Some experts in the Nigerian oil and gas industry on Monday called on the leadership of the new National Assembly to review the Petroleum Industry Bill (PIB) passed by the 7th House of Representatives.
They made the appeal in separate interviews with NAN in Lagos.
Seyi Gambo, former Public Relations Officer, Petroleum and Natural Gas Senior Staff Association of Nigeria (PENGASSAN), said that the bill had generated mixed reactions.
Gambo said that the perception by some stakeholders in the industry was that the passage of the bill would have no effect as it did not receive the mandatory concurrence from the Senate.
He said that the proposed higher taxes in the PIB would make exploration of oil and gas uneconomical for International Oil Companies (IOCs), adding that this might lead to low investment by the IOCs.
Gambo said that Nigeria currently could not do without the IOCs.
According to him, if the 8th Senate did not review the bill, the uncertainties surrounding it might change the IOCs views on investing in Nigeria depending on how the PIB is implemented.
The expert noted that with the current draft of the PIB, it would be highly unlikely that IOCs would invest in offshore and domestic gas projects in the country.
He expressed worry over the increase in gas tax from 30 per cent to 80 per cent, royalty payment from seven per cent to 12.5 per cent for big producers and the minimal tax allowances for investment incentives on gas.
Mr Chinedu Okoronkwo, National President, Independent Petroleum Marketers Association of Nigeria (IPMAN), charged the 8th Senate to do a thorough review of the bill passed by the 7th House of Representatives.
He said that one of the major problems the bill should solve was lack of infrastructure in the gas sector.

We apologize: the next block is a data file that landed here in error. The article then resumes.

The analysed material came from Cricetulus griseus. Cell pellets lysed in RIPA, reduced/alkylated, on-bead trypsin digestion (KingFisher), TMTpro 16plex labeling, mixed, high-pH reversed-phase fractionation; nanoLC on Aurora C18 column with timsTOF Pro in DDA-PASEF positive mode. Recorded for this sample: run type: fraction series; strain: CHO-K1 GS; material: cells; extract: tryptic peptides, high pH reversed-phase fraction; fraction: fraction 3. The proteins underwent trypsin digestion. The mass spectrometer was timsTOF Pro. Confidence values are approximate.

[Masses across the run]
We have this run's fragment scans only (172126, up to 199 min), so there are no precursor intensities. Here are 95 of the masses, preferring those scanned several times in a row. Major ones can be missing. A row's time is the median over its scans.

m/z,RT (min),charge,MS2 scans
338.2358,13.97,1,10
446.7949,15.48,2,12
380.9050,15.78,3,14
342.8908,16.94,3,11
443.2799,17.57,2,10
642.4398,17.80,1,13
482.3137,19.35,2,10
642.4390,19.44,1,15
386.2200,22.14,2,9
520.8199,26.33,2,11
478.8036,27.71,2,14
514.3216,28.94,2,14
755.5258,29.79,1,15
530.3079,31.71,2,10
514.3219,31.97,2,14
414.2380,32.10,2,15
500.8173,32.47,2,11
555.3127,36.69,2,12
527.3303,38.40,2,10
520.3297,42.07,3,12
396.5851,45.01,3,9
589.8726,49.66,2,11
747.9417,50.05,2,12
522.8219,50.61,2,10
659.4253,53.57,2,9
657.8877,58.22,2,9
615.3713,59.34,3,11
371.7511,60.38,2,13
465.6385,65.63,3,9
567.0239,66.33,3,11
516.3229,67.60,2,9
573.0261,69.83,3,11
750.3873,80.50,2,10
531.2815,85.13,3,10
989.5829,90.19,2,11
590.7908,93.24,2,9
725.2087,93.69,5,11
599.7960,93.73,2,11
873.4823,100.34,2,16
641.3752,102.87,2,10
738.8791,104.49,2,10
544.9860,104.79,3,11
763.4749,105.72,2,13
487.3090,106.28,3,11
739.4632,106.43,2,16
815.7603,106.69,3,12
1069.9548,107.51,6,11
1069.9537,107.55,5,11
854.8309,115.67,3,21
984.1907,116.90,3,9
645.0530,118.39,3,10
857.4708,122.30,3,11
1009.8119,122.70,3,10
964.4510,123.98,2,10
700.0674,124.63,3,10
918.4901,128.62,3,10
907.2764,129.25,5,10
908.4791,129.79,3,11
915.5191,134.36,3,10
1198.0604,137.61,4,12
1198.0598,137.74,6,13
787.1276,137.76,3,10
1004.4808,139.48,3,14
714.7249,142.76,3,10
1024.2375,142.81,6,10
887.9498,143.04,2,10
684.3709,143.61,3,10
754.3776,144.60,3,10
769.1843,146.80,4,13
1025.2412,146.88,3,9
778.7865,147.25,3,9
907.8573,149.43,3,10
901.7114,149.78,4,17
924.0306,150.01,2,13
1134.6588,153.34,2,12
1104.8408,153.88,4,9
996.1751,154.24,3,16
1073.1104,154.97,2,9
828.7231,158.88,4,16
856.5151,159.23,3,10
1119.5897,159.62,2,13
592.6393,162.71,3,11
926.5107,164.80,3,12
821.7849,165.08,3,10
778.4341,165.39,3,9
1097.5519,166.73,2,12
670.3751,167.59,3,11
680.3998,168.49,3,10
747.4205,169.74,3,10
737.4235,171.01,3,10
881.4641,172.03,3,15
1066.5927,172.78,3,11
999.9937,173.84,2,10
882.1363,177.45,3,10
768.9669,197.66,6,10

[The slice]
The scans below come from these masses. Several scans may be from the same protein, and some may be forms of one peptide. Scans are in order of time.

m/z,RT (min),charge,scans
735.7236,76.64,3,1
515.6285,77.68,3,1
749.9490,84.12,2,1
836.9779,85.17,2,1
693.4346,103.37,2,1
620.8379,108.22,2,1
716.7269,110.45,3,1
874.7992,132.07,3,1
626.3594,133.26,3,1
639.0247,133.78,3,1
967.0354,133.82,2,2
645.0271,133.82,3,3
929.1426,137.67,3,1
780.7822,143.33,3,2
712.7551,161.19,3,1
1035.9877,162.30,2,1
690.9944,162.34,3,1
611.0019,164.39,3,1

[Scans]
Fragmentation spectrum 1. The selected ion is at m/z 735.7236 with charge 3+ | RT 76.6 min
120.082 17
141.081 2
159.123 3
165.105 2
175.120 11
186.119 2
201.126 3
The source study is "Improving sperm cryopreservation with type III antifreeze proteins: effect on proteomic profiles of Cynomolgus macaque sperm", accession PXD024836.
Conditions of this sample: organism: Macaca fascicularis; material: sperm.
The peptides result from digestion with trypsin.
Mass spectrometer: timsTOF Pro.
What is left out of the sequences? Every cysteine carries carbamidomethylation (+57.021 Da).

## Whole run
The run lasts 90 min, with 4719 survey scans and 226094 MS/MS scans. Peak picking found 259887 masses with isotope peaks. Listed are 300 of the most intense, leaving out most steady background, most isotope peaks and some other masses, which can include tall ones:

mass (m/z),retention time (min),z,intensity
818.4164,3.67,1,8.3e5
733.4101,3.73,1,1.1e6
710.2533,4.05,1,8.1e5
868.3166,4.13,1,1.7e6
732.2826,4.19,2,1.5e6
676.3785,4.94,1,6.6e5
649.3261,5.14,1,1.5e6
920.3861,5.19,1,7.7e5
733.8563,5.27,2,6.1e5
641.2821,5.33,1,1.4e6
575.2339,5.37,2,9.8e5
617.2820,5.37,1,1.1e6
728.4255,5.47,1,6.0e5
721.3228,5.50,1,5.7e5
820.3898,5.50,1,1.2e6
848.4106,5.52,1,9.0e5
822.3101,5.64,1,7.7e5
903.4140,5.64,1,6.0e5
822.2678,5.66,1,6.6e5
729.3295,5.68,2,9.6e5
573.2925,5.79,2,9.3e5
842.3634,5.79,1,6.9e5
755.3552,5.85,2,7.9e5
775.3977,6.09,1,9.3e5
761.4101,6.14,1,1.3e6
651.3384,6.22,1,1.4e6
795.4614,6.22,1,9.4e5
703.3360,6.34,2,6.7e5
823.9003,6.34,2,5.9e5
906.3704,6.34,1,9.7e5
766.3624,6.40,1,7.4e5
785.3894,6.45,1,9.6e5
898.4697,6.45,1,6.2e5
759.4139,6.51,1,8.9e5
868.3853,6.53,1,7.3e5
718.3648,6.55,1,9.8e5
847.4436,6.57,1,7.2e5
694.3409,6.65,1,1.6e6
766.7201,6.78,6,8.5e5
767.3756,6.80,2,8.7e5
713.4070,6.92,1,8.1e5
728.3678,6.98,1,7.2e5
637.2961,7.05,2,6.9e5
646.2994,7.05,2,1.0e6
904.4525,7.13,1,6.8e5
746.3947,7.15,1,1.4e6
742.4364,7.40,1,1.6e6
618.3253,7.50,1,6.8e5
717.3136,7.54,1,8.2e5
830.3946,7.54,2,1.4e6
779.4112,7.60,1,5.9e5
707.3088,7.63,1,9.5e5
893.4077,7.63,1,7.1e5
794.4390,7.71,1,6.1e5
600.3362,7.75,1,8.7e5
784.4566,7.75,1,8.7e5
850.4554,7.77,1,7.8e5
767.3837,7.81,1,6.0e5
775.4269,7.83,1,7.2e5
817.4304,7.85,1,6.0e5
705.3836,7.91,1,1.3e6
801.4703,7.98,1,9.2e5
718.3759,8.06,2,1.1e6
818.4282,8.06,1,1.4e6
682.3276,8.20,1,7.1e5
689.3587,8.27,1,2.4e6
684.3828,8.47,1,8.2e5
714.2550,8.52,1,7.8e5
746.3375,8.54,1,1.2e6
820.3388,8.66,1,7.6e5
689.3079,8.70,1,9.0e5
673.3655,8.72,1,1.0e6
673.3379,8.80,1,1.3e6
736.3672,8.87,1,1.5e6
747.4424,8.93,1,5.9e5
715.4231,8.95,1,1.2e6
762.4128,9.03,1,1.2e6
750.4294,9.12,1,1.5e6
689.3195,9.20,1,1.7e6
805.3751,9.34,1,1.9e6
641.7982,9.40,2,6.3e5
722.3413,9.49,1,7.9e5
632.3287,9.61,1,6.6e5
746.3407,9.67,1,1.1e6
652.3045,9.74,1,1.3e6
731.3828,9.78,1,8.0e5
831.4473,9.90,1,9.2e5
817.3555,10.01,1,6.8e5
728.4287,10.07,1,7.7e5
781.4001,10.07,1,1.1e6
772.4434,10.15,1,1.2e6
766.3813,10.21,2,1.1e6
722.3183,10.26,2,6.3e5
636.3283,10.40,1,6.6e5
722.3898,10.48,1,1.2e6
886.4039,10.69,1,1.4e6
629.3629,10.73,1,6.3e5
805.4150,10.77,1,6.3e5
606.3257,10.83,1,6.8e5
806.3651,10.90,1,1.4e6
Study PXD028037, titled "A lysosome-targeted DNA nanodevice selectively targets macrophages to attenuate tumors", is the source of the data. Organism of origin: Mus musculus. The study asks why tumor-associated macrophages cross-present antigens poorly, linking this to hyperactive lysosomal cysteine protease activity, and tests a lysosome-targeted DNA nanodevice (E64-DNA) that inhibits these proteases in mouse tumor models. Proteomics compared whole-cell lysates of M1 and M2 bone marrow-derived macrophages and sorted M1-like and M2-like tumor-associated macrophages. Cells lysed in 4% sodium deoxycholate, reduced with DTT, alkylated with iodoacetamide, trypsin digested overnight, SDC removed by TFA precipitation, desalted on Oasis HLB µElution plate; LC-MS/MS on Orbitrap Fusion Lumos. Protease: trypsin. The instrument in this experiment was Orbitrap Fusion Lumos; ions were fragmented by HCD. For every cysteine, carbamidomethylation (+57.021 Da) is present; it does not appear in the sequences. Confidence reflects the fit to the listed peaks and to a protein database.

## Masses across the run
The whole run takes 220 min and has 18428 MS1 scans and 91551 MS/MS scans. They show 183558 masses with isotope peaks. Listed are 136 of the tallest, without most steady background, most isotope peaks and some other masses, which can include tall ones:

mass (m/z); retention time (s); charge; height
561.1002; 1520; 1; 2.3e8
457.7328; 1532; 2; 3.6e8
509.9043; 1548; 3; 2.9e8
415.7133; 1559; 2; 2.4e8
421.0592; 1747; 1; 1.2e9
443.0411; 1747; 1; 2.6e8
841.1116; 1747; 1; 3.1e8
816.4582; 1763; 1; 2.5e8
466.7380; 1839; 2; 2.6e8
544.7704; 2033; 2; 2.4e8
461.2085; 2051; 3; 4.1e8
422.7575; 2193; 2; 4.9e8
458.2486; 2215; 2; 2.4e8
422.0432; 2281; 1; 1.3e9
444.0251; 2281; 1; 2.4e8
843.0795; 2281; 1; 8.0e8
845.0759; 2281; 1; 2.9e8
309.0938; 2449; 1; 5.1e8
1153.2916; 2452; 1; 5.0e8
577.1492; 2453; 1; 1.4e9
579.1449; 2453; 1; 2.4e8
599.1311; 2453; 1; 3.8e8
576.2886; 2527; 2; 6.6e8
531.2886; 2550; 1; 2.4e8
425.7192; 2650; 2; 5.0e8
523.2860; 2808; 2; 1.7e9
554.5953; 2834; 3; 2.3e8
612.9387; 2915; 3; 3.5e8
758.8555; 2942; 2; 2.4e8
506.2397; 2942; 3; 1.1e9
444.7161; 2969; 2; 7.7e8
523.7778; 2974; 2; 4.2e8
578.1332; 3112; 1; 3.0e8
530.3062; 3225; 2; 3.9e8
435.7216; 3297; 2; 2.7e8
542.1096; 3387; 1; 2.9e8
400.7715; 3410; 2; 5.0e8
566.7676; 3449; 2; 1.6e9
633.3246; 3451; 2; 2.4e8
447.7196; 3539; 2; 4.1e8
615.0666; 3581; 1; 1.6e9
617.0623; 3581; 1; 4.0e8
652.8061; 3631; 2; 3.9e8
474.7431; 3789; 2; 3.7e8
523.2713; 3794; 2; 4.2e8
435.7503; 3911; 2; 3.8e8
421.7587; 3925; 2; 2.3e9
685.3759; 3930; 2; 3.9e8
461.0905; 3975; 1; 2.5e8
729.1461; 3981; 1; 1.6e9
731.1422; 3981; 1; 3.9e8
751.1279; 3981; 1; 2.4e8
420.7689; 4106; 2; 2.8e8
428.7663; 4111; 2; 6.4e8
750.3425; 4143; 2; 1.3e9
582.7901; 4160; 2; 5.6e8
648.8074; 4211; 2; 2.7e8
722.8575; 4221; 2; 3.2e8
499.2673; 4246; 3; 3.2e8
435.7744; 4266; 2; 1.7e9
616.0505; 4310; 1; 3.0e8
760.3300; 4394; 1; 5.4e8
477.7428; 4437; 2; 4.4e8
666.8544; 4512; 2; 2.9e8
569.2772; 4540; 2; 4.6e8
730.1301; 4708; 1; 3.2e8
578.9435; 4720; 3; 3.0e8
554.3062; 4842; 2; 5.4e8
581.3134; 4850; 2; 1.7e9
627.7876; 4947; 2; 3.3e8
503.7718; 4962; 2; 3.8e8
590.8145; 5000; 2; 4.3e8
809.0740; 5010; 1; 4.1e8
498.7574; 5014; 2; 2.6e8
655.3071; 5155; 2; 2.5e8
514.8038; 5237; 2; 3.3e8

Okoronkwo said that the lack of infrastructure was the reason behind the huge amount of gas that was being flared in the country.
According to him, one of the objectives of the PIB is to enhance government’s revenues through better tax codes and restructuring of joint ventures between the Nigerian National Petroleum Corporation (NNPC) and oil majors.
“But oil majors, who are said to have benefited immensely from the profit sharing contracts of 1993, have raised concerns that the fiscal terms in the new bill could deter investment in the oil and gas industry,” he said.
Okoronkwo said that IOCs operating in Nigeria had also expressed their opposition to certain sections of the fiscal term of the PIB over the years.
He said that they had continued to raise concerns about the proposed fiscal regime in the PIB.
The national president said that some companies sold some of their oil blocks and suspended new investments, especially in deep offshore areas where they had been complaints that the PIB imposed stiffer conditions on operators.